Wednesday, January 13, 2010

Perpetual Emotion Machine; Guilty Pleasures

There, I did it. I managed a two-part title, divided by a semi-colon. I think that was the style when I last did academic reading. I've probably got it wrong, though, since I'm no good at punctuation. It might have been a colon.

Is there anybody out there who actually still wonders why, for instance, digital "content" cannot be protected in a way analogous to the old embodiments of ink and paper, or vinyl for songs? Is there anybody still innocent enough to take up a credit card offer of impossibly free money and then think that they can use the card without burying the low interest debt under usurious rates for actual usage? Do you still wonder why the banks prefer to take their hits with credit card fraud, rather than to plug the holes the way the Europeans do. And they don't go so very far in that direction either . . .

Once you realize that you are meant to feel responsible for the collapse of the economy, these trivial mysteries evaporate like fog in sunshine. The game is to dangle candy right before your nose, and then to be certain that you feel responsible for taking it. You bought the house, you signed for the credit card, you downloaded the music for free, and you belong in jail. We will present you with horrifying examples of innocent naifs, in jail while still cute and preppy.

Your parents teach you this as children, strong fathers spanking you for wanting what the adults take freely. There would be nothing terribly difficult about using some variant on public/private key encryption to register who's the owner and who's the purchaser, and to allow you to lend out your copy for ever decreasing returns to the "original" owner. We're not waiting for some technological breakthrough,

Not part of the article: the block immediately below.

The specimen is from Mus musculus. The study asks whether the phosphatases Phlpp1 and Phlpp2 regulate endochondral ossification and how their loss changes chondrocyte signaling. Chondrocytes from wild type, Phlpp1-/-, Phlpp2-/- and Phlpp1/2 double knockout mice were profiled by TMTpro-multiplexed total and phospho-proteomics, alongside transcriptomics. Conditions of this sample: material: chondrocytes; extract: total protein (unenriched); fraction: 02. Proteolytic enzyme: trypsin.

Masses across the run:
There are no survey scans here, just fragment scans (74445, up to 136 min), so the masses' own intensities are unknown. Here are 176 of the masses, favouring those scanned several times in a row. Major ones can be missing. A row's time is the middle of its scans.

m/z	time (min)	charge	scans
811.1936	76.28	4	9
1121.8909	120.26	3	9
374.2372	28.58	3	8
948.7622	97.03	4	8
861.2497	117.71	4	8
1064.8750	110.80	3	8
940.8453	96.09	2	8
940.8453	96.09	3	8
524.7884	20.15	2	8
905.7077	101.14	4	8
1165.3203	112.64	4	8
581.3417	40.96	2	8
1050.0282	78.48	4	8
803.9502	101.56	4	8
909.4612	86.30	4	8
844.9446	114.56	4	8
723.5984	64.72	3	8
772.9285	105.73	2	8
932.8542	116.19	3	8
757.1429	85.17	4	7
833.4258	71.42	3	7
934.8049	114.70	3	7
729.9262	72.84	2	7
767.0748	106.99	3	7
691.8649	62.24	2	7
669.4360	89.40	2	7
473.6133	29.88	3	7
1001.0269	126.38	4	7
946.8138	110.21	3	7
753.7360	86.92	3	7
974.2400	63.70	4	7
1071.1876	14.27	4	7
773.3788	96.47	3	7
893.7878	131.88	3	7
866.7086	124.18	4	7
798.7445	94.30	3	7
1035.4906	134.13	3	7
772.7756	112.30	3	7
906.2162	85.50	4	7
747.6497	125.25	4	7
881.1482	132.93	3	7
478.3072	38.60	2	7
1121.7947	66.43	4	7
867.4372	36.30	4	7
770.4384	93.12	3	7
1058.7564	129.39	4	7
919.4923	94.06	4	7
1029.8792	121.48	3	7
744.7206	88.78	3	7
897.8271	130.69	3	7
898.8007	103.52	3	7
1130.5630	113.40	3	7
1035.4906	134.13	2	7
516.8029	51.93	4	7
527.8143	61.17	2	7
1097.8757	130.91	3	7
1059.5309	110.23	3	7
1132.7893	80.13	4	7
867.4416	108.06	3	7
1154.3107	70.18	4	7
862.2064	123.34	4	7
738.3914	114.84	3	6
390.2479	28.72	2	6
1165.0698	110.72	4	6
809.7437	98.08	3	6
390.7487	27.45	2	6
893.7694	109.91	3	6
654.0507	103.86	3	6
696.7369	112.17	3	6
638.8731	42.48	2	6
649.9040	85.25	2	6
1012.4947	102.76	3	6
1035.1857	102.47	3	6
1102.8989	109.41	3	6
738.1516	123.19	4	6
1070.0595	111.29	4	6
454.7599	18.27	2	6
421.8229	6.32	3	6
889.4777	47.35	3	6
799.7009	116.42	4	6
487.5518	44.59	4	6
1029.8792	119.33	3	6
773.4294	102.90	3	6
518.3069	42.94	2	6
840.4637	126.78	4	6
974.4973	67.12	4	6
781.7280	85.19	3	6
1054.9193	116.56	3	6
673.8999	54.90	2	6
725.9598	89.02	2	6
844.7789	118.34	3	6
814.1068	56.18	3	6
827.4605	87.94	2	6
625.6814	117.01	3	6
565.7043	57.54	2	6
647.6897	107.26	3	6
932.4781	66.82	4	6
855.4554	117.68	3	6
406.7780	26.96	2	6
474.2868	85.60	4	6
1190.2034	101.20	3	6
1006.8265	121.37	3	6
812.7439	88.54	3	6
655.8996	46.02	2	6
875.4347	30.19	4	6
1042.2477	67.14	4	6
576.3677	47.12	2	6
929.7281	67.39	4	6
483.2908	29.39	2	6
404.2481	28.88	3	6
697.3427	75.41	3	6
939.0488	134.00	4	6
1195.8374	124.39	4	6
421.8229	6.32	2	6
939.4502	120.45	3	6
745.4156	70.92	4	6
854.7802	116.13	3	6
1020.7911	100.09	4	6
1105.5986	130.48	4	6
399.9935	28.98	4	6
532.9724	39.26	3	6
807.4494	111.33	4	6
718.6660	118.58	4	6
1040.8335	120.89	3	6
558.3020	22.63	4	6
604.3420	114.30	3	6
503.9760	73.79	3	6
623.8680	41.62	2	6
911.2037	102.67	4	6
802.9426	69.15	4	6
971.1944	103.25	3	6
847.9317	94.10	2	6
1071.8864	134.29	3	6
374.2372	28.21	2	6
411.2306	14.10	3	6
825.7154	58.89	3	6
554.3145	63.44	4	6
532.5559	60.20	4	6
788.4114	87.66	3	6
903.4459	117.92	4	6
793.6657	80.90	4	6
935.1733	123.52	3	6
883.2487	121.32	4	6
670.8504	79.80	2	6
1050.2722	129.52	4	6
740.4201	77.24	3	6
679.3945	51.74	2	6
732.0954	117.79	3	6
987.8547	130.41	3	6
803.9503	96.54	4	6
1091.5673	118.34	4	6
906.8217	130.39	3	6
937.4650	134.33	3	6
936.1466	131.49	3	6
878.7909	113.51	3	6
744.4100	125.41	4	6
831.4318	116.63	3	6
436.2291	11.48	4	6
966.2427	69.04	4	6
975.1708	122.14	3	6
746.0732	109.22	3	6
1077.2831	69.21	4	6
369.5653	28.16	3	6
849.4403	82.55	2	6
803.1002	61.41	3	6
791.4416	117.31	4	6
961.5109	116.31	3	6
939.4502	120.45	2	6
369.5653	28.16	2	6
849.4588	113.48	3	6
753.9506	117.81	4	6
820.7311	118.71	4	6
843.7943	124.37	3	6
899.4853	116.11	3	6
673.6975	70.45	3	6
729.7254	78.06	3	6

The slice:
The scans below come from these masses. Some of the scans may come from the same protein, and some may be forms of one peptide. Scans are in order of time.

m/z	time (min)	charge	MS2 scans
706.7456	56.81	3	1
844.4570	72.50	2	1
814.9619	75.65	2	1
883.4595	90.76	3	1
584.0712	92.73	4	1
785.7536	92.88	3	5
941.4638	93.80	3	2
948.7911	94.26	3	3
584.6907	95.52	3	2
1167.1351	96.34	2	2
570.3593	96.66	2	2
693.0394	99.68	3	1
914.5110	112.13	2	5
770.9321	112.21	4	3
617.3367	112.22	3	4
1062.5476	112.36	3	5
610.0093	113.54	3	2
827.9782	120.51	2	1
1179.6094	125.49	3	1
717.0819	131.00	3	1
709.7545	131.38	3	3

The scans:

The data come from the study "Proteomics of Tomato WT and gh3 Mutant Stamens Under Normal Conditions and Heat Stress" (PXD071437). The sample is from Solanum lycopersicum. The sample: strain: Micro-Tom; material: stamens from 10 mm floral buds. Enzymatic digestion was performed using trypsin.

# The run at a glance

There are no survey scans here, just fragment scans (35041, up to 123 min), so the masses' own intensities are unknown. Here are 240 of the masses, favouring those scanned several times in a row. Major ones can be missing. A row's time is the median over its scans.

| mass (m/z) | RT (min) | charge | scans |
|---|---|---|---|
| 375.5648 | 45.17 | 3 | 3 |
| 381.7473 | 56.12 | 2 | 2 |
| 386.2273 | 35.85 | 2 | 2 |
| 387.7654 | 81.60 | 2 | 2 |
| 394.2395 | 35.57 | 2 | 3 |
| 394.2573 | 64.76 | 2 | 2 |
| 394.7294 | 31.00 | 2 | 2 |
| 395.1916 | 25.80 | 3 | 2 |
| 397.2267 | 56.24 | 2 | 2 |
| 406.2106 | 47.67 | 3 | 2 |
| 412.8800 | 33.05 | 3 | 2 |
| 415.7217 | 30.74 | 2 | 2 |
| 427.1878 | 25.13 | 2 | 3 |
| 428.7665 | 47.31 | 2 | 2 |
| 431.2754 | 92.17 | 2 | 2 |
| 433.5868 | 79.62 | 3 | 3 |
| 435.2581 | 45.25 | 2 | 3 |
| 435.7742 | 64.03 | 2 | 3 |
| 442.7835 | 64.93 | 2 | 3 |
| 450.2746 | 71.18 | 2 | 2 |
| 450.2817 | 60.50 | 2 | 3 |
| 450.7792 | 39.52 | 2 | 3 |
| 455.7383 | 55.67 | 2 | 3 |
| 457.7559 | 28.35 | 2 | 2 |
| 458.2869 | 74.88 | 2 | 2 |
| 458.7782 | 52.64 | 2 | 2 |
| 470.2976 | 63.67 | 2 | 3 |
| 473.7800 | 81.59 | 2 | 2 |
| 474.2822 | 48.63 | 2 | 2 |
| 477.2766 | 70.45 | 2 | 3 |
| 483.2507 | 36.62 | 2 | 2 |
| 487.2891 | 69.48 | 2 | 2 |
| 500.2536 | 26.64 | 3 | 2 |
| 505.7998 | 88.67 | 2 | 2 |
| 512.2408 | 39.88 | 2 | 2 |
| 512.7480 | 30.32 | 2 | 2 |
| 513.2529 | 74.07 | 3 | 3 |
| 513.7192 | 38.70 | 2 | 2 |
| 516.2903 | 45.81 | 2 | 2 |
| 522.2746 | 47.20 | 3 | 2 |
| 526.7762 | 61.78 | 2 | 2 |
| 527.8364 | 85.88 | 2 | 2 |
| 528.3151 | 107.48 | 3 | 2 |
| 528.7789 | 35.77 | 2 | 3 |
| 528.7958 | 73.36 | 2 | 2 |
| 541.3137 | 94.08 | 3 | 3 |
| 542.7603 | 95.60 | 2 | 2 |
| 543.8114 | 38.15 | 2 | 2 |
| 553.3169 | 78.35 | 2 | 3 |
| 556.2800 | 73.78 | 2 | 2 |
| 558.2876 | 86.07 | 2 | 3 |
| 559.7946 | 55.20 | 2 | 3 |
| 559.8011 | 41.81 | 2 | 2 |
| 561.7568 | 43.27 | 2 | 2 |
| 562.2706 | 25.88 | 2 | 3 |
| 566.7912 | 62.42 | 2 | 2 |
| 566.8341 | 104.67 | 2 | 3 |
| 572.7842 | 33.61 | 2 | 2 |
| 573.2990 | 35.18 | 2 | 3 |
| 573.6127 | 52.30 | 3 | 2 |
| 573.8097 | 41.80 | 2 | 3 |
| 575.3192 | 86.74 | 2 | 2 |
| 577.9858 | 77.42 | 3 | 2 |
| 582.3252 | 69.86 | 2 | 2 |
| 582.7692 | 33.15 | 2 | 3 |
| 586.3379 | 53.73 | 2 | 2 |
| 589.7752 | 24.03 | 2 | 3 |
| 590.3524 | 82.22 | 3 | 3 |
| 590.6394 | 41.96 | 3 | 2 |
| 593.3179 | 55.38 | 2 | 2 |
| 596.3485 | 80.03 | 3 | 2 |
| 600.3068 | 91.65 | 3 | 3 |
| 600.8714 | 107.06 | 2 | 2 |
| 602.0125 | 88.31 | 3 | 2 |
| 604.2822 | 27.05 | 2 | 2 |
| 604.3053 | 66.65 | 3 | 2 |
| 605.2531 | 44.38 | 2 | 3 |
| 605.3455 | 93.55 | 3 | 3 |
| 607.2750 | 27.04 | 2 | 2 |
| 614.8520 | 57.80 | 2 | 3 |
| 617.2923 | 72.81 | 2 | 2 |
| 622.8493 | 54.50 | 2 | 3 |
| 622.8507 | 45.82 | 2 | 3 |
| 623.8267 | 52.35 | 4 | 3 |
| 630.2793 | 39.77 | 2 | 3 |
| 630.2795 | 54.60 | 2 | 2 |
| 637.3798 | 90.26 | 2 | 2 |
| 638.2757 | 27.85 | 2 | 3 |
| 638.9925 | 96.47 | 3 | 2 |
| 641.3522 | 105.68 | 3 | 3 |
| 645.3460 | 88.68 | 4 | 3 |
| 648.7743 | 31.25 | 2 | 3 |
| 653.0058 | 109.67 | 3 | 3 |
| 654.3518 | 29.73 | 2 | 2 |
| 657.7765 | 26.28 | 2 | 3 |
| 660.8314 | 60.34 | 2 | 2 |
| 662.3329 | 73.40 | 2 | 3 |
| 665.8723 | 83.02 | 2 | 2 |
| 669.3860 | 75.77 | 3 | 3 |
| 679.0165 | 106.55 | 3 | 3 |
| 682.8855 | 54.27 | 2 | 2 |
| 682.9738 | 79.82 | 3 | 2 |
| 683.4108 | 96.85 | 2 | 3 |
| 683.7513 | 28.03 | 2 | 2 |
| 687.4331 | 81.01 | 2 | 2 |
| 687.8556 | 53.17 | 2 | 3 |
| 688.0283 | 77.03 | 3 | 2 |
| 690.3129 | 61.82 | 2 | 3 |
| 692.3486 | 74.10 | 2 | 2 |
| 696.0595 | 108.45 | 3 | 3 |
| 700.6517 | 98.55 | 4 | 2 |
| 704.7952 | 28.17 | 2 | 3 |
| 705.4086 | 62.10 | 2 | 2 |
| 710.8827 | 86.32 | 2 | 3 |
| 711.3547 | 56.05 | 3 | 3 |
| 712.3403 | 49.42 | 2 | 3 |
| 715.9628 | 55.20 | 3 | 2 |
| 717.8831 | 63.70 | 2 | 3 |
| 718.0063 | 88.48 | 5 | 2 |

There is no real trouble creating credit cards which require a secret key to unlock. The funny thing is that even when they are not allowed to hold you reponsible for the fraudulent debt racked up in your name, it's still not worth their while for banks to do this. The reason simply is that you can be, thereby, made to feel responsible, and their letting you off the hook deepens that feeling. You are magically indebted twice for your own failure to protect your identity. And we'll gladly sell you supplemental policy to protect it.

The critical thing is for you to want, and digital media proves over and over again that there is no limit to your willingness to pay and feel guilty about it, no matter how lavish the freebies become which are dangled before your eyes.

I read artificial books now because the real ones have become too pricey. Except that I can't help noticing that this ephemeral copy still costs more than a conscionable price from only a few years ago for one I could lend to my friends and recirculate.

But, it is true, I can download many classics - Moby Dick, for instance - from the Gutenberg project, and I can publish my own blog for free. So, let's be clear here, I'm no Luddite complaining about what has been lost to progress. I just want my government back, and for the actual honest leaders to be sent to Washington on my behalf. I want people who are smart enough to understand their briefers, strong enough to withstand debilitating compromise, and jaded enough not to be tricked by sleight of hand.

Then I will give my baby candy, whenever I am having some myself. Which isn't all that often, to tell you the truth.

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